U.S. President Barack Obama paid tribute to anti-apartheid hero Nelson Mandela as he flew to South Africa on Friday but played down expectations of a meeting with the ailing black leader during an Africa tour promoting democracy and food security.
White House officials hope Obama’s three-nation tour of Africa – his first substantial visit to the continent since taking office in 2009 – will compensate for what some view as years of neglect by America’s first black president.
The health of Mandela, the 94-year-old former South African president clinging to life in a Pretoria hospital, dominated Obama’s day even before he arrived in Johannesburg.
“I don’t need a photo op,” Obama told reporters aboard Air Force One after leaving Senegal. “The last thing I want to do is to be in any way obtrusive at a time when the family is concerned with Nelson Mandela’s condition.”
Mandela’s ex-wife, Winnie Madikizela-Mandela, said his condition had improved in the past few days.
Nearly 1,000 trade unionists, Muslim activists and South African Communist Party members marched through the capital to the U.S. Embassy, where they burned an American flag and called Obama’s foreign policy “arrogant and oppressive.
Muslim activists held prayers in a car park outside the embassy. Leader Imam Sayeed Mohammed told the group: “We hope that Mandela feels better and that Obama can learn from him.”
Mandela A ‘Personal Hero’
Obama sees Mandela, also known as Madiba, as a hero. Whether they are able to meet or not, officials said his trip would serve largely as a tribute to the anti-apartheid leader.
Like Mandela, Obama has received the Nobel Peace Prize and both men were the first black presidents of their nations.
Air Force One departed Senegal’s coastal capital, Dakar, just before 1100 GMT (0700 ET) and was due to arrive in South Africa around eight hours later. On Friday evening, Obama has no public events scheduled and could go to the hospital then.
“When we get there, we’ll gauge the situation,” Obama told reporters.
Obama was scheduled to visit Robben Island, where Mandela spent years in prison under South Africa’s former white minority regime.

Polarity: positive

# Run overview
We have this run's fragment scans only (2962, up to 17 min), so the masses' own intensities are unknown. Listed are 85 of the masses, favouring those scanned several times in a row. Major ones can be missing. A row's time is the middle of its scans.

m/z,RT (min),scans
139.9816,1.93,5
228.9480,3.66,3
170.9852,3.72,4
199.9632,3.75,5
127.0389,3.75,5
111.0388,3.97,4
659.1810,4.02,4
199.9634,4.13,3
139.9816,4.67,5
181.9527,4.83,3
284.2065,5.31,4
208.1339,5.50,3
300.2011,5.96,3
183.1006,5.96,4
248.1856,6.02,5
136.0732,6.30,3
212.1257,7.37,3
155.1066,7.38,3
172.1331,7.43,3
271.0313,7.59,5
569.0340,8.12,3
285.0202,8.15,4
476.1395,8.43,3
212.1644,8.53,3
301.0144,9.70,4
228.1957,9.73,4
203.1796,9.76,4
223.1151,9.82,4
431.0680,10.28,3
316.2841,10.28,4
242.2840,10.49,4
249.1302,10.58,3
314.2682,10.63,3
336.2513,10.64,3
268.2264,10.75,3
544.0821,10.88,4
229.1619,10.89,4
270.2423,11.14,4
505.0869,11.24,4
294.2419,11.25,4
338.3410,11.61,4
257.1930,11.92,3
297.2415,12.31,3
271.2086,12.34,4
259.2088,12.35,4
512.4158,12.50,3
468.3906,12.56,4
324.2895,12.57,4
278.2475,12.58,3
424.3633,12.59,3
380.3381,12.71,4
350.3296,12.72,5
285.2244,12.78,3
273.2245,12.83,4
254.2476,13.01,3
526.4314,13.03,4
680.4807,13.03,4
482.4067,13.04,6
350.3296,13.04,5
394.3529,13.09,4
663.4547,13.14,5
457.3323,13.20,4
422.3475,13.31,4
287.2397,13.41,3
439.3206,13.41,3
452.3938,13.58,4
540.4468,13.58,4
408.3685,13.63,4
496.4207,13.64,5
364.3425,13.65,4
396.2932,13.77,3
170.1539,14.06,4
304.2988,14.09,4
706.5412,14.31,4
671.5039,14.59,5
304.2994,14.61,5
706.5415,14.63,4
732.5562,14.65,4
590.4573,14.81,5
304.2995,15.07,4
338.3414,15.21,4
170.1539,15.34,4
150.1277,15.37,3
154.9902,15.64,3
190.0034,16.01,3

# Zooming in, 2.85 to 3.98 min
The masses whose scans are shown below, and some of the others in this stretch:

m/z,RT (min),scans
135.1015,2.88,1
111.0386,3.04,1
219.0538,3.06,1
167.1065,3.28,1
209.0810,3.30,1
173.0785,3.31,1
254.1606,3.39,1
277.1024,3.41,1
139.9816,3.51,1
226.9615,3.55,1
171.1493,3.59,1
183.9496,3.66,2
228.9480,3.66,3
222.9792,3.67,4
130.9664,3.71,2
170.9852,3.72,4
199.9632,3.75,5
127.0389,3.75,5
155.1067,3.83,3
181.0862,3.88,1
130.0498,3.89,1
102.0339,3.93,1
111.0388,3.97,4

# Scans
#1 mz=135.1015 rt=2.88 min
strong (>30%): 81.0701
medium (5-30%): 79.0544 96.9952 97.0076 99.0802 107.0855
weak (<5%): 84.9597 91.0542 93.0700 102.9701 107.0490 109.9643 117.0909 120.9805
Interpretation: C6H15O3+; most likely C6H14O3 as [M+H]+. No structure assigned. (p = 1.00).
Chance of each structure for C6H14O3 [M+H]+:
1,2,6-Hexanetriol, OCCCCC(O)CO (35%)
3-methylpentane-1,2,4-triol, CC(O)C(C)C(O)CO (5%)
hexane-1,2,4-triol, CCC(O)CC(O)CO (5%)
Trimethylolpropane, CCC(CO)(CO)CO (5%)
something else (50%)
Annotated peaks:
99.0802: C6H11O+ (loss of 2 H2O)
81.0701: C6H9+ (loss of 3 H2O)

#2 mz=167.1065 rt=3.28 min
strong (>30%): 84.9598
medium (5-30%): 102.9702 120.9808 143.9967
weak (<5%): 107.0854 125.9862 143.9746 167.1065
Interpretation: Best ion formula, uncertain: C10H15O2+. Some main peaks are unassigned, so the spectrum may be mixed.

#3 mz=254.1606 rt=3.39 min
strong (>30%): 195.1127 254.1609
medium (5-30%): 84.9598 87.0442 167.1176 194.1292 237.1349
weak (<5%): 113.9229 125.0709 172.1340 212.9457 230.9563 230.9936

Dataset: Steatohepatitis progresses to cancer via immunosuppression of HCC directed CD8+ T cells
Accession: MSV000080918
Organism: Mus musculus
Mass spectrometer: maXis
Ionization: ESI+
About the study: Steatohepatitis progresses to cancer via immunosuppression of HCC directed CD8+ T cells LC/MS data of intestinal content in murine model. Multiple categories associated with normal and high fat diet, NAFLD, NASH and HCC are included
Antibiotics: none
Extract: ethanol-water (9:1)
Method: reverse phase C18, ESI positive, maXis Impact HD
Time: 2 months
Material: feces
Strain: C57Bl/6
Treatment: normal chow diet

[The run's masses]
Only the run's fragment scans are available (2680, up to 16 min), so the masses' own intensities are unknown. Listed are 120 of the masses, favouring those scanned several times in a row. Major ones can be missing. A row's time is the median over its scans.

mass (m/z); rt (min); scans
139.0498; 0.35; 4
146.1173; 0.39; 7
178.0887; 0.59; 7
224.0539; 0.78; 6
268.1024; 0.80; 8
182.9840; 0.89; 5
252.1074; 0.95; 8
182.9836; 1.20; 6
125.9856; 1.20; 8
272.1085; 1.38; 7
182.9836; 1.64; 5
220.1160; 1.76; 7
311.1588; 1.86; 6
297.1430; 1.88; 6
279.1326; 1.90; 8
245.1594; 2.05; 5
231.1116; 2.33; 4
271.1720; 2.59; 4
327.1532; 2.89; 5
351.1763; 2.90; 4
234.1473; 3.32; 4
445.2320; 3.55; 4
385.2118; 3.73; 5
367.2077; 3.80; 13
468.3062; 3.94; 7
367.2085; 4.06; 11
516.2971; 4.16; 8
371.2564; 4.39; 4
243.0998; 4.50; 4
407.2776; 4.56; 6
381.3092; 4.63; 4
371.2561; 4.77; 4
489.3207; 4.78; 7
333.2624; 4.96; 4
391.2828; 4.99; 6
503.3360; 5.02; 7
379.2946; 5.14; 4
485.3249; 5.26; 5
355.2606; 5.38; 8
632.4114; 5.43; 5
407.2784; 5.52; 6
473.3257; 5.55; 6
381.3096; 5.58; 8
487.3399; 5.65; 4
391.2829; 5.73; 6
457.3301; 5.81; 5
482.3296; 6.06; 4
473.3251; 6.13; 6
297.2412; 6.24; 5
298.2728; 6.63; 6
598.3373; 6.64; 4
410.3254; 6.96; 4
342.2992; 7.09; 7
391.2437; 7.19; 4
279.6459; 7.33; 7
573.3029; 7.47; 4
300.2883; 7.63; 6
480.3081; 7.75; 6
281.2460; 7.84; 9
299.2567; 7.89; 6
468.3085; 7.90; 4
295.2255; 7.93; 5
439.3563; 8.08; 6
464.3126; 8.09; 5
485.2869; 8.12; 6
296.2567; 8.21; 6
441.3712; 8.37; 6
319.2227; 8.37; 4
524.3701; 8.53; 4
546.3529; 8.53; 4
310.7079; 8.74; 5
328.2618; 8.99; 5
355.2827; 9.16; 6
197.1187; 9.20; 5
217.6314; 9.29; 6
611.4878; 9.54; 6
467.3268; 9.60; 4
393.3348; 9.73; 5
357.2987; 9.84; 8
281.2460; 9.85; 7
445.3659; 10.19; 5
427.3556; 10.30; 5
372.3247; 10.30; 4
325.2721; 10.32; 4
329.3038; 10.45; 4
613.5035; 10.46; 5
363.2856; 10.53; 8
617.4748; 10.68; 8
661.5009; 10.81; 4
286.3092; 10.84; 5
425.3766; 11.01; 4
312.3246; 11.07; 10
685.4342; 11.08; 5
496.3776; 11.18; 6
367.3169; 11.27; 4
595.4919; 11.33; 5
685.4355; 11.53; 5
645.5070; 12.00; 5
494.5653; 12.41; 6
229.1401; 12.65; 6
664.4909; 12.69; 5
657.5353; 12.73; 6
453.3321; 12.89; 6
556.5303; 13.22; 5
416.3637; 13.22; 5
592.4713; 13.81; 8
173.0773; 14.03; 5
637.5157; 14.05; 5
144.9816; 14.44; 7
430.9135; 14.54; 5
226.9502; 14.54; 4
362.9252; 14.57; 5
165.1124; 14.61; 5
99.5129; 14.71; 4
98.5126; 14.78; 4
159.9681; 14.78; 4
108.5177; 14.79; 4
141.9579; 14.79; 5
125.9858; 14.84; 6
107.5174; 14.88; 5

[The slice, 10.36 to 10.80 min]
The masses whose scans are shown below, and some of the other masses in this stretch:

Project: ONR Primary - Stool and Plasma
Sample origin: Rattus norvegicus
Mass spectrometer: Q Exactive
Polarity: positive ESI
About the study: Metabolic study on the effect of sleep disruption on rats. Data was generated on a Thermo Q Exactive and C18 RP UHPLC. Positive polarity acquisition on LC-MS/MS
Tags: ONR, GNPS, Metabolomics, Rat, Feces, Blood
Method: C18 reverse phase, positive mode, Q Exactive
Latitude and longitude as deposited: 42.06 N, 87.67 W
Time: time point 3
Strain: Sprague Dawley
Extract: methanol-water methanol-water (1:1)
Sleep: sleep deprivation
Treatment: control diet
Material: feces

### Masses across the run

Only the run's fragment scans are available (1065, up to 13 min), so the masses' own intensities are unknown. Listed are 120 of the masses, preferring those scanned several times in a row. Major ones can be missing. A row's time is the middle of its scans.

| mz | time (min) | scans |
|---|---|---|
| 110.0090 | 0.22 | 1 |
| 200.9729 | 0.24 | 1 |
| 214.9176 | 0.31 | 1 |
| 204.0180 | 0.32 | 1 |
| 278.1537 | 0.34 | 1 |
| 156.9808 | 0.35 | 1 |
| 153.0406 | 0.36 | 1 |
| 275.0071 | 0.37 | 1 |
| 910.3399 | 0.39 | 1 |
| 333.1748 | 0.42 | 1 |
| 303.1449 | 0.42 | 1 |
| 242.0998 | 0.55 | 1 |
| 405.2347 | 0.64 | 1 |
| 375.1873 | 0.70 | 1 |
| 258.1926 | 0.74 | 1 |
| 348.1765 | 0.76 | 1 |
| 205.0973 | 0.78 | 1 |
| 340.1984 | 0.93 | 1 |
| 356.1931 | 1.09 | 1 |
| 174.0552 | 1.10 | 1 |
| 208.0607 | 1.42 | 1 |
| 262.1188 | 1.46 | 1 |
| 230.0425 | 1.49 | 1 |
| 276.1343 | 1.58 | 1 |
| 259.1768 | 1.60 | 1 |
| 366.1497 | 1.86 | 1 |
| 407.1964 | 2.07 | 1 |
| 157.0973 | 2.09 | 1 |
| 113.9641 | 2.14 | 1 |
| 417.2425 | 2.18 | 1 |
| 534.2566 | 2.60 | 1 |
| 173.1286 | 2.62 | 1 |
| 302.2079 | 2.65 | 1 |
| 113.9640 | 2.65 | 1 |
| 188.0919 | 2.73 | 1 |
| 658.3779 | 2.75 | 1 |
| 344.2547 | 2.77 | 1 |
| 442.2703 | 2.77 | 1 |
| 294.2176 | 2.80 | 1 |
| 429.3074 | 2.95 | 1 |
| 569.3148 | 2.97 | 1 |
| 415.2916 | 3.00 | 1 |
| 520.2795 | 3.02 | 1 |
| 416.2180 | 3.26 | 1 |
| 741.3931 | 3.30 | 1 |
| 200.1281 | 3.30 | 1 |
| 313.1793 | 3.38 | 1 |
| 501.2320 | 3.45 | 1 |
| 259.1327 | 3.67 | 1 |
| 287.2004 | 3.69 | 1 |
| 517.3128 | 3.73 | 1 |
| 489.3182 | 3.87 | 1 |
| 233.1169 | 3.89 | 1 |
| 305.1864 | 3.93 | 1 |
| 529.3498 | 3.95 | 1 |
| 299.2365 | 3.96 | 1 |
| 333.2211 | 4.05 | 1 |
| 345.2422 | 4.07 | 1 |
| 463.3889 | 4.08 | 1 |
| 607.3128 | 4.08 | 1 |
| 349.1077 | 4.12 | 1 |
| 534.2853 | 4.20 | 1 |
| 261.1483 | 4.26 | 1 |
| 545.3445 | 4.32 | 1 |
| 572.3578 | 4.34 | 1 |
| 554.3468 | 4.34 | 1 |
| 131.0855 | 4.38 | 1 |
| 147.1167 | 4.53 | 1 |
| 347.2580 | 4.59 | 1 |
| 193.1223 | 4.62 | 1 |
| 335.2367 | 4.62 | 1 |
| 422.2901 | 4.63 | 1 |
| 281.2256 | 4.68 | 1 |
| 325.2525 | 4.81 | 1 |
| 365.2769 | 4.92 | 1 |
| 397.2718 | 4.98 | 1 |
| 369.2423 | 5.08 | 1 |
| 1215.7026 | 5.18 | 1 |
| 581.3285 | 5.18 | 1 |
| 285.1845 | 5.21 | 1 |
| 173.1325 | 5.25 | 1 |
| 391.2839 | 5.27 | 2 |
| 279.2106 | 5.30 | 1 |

He told reporters his message in South Africa would draw from the lessons of Mandela’s life.
“If we focus on what Africa as a continent can do together and what these countries can do when they’re unified, as opposed to when they’re divided by tribe or race or religion, then Africa’s rise will continue,” Obama said.
White House officials said Obama would hold a “town hall” on Saturday with youth leaders in Soweto, the Johannesburg township known for 1976 student protests against apartheid.
He will discuss a new exchange program for African students with U.S. colleges and universities. The event will include youth in Uganda, Nigeria and Kenya participating through video conference, and will be televised in those countries, White House officials said.
JAB AT CHINA
Obama’s only previous visit to the African continent was a one-day stopover in Ghana at the beginning of his first term.
While acknowledging that Obama has not spent as much time in Africa as people hoped, the White House is eager to highlight what it has done, in part to end unflattering comparisons to accomplishments of predecessors George W. Bush and Bill Clinton.
“Given the budget constraints, for us to try to get the kind of money that President Bush was able to get out of the Republican House for massively scaled new foreign aid programs is very difficult,” Obama said.
Obama and the Republican-controlled House of Representatives have fought bitterly over government spending. U.S. foreign aid is a perennial target for lawmakers who want more budget cuts.
Before departing Senegal, Obama met farmers and local entrepreneurs to discuss new technologies helping to raise agricultural output in West Africa, one of the world’s most under-developed and drought-prone regions. The technical aid in the U.S. government’s “Feed the Future” program leverages money from the private sector and aid groups to help small farmers.
Obama said he would announce an initiative to use the same strategies for the power sector, a model he said makes the most of the shrinking U.S. foreign aid budget.